Leibniz on the Possibility of a Spatial Vacuum, the Connectedness Condition on Possible Worlds, and Miracles

  • Gregory BrownEmail author
Part of the The New Synthese Historical Library book series (SYNL, volume 75)


Contrary to at least one recent interpretation, I argue that Leibniz did not hold that void space is metaphysically impossible. However, I also argue that Leibniz seems to have held that any possible world, were it instantiated, would give rise to a well-founded plenum, that is, a phenomenal world in which all spaces are filled with well-founded bodies (founded, that is, on genuine substantial unities). Finally, based upon what I take to be his argument for the claim that no possible world would give rise to a phenomenal world with empty spaces were it instantiated, I argue that Leibniz seems to have been committed to the view that any possible world, were it instantiated, would be a mechanistic world, in which all phenomenal events that can be explained mechanically in terms of the nature of bodies and motion would in fact be brought about in that way, with the possible exception of events that would be required by the laws of grace. If this is correct, and if compossibility requires not only logical consistency but also spatiotemporal and causal connectedness, then a Leibnizian possible world, were it instantiated, would also have to be such that each of the substances in that world would represent itself and all the others as mechanically connected in a material plenum. For the very perceptions that a possible substance would have of a phenomenal world, the very possibility of its representing itself as causally connected to the other substances in its world were it instantiated, would depend, absent miracles, upon its having either an actually extended body or a well-founded phenomenal body in mechanical contact with all the other bodies in its phenomenal world. So in the final section of the paper, I argue that Leibniz’s claim, in his First Paper for Clarke, that “when God works miracles, he does not do it in order to supply the wants of nature, but those of grace” (GP.VII.352/HGA.12), is something that is true in every possible world.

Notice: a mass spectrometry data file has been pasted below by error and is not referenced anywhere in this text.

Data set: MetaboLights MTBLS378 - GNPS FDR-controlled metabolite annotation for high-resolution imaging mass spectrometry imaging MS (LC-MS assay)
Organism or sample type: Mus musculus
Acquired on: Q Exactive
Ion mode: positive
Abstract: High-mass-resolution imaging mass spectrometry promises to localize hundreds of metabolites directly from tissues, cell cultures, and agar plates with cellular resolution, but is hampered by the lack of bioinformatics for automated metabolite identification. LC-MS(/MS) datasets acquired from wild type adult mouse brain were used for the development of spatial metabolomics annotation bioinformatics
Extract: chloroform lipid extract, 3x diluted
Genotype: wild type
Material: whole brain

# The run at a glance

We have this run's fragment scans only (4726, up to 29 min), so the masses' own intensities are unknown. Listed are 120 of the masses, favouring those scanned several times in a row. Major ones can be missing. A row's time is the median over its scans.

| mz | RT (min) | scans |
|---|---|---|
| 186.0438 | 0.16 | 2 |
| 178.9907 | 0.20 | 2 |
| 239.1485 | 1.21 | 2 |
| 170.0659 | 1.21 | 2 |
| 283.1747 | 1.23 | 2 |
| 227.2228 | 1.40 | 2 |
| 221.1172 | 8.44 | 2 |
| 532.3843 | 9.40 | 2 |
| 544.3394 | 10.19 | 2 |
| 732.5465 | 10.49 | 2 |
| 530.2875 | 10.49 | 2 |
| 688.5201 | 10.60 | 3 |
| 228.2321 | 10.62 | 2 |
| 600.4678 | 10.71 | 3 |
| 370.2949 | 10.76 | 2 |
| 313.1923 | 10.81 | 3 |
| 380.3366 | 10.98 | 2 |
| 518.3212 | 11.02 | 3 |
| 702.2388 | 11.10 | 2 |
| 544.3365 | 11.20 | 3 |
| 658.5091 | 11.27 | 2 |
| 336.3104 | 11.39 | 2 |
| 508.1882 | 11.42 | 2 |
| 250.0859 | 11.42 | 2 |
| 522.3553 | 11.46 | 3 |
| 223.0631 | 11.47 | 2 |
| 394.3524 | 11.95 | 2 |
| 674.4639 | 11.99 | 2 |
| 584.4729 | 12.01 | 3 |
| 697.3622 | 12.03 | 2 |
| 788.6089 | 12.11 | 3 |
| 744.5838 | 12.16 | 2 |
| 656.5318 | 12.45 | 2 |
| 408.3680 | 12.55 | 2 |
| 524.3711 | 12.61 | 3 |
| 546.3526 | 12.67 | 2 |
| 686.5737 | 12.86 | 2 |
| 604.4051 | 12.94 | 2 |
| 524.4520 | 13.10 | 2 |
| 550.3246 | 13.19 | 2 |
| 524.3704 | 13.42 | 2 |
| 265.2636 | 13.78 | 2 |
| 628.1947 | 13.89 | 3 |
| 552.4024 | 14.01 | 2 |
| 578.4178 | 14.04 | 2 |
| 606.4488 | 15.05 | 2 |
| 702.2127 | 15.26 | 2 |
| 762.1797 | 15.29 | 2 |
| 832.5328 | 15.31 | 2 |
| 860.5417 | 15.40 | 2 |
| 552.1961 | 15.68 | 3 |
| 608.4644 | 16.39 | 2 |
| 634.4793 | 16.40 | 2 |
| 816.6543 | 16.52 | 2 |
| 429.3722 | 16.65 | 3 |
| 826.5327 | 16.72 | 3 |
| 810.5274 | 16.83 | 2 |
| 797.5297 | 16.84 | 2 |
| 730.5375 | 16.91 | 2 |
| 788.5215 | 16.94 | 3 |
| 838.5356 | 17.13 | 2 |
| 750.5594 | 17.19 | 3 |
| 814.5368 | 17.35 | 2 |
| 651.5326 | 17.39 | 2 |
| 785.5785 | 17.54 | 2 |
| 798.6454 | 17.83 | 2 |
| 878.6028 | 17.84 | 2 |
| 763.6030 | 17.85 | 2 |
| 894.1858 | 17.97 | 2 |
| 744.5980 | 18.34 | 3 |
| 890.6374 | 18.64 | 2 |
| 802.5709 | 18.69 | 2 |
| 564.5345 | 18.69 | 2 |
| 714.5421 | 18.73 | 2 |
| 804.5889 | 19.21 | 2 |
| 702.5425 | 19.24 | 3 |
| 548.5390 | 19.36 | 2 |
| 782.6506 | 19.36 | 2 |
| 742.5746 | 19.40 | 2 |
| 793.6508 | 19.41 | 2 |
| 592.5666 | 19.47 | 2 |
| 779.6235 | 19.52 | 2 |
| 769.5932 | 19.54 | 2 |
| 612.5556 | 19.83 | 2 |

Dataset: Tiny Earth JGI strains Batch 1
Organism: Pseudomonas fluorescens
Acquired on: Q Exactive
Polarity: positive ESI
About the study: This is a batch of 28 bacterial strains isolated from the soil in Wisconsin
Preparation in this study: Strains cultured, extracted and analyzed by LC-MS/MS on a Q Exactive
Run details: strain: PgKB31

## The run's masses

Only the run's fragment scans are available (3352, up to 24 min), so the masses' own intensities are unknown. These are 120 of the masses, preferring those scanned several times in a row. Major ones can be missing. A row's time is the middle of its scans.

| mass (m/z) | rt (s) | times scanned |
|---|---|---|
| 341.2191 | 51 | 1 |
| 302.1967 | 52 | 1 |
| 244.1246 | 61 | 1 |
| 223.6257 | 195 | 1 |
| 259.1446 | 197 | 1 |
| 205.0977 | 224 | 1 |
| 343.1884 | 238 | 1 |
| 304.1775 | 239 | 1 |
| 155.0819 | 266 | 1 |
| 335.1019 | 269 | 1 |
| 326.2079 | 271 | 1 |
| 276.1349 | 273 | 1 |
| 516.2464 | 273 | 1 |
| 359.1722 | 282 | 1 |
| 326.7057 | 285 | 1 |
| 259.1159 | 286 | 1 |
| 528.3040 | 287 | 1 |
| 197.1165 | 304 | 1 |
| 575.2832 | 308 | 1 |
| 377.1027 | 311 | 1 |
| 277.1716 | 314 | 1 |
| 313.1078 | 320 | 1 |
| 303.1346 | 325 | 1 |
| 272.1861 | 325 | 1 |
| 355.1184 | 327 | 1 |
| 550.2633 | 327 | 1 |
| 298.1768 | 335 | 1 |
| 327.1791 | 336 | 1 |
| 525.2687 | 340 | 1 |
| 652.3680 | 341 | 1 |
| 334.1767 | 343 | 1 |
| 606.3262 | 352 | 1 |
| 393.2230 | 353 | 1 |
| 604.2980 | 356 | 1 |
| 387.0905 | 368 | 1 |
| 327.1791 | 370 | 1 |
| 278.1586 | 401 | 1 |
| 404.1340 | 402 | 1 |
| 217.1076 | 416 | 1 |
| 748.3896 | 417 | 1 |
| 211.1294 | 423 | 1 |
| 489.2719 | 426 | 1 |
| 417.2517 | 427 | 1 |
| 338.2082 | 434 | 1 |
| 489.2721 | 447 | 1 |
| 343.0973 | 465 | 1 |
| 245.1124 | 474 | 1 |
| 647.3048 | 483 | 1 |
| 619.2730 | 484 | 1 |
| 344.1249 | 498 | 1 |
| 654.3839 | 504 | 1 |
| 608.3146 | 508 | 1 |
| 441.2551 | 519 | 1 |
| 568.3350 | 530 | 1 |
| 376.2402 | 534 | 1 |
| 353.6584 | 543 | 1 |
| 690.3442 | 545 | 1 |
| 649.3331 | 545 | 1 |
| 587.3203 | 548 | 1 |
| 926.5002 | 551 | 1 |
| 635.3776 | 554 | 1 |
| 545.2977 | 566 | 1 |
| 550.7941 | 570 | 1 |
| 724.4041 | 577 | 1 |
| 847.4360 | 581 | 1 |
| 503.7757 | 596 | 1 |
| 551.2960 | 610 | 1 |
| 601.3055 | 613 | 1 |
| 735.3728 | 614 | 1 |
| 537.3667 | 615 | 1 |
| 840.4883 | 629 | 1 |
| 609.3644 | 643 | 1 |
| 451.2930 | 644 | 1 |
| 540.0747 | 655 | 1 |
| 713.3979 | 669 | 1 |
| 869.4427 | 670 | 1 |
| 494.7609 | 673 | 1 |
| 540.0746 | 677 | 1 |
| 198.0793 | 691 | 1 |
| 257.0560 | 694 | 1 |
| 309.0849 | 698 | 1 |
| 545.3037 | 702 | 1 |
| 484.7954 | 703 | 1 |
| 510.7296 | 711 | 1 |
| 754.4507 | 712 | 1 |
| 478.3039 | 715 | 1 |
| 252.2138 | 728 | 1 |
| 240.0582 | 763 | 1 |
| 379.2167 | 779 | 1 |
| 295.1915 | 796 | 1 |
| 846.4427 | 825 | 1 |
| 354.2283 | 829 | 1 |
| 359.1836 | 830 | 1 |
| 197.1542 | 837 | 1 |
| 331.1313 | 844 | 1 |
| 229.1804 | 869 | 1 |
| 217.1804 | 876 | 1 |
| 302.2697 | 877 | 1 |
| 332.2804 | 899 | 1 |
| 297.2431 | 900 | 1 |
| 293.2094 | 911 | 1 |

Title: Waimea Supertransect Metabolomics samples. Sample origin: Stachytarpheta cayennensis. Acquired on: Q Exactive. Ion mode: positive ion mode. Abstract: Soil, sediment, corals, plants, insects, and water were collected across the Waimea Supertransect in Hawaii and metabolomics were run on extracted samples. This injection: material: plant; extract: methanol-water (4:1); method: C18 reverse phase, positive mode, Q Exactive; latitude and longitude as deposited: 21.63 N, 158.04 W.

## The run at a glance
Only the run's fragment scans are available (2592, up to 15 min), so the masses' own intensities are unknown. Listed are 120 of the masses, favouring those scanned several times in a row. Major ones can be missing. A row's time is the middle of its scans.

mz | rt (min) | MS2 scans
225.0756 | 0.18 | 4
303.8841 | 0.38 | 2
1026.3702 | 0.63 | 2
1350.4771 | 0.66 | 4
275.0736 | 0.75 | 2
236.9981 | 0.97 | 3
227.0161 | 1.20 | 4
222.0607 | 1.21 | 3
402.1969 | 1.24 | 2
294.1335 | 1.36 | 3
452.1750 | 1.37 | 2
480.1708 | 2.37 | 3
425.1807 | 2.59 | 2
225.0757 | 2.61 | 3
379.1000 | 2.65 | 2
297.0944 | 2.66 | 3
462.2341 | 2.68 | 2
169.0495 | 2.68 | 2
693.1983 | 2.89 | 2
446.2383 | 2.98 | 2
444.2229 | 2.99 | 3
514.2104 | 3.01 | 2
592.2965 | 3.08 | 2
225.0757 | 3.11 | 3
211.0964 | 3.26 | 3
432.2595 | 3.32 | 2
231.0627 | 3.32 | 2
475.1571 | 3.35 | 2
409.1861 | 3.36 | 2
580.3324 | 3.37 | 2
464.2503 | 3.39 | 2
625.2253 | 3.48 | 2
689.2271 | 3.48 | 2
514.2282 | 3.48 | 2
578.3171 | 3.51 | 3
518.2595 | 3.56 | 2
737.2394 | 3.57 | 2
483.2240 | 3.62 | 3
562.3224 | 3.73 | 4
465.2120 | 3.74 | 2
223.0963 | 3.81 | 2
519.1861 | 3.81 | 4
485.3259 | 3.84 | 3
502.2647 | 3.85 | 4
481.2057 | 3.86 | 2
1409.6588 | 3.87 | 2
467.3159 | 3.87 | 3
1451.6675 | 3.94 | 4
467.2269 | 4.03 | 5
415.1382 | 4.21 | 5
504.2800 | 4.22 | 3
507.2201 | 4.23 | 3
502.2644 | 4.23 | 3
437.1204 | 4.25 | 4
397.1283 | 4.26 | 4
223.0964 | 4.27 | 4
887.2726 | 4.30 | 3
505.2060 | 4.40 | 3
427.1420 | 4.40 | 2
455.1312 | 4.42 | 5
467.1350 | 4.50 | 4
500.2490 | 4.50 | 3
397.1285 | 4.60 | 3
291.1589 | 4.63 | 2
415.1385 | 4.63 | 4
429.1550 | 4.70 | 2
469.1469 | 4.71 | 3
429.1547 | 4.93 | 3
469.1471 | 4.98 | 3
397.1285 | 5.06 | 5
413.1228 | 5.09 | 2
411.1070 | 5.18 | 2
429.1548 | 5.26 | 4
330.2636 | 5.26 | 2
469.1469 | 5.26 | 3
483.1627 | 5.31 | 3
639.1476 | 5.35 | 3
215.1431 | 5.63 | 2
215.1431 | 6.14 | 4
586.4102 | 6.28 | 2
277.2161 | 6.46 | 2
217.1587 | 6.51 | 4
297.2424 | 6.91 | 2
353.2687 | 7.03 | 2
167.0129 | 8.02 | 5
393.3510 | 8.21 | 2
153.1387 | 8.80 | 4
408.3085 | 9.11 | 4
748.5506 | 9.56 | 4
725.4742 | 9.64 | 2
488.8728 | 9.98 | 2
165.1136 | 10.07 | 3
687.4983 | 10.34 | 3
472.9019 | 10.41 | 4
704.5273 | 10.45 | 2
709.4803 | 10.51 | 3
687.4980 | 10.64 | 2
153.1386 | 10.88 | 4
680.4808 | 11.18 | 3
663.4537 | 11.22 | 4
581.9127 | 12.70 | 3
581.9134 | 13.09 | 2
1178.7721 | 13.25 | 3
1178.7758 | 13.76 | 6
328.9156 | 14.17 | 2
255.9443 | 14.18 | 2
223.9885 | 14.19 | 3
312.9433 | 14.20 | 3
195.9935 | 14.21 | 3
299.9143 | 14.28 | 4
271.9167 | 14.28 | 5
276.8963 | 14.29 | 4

Actual World Empty Space Phenomenal World Curvilinear Motion Imaginary Space 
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© Springer International Publishing Switzerland 2016

Authors and Affiliations

  1. 1.Department of PhilosophyUniversity of HoustonHoustonUSA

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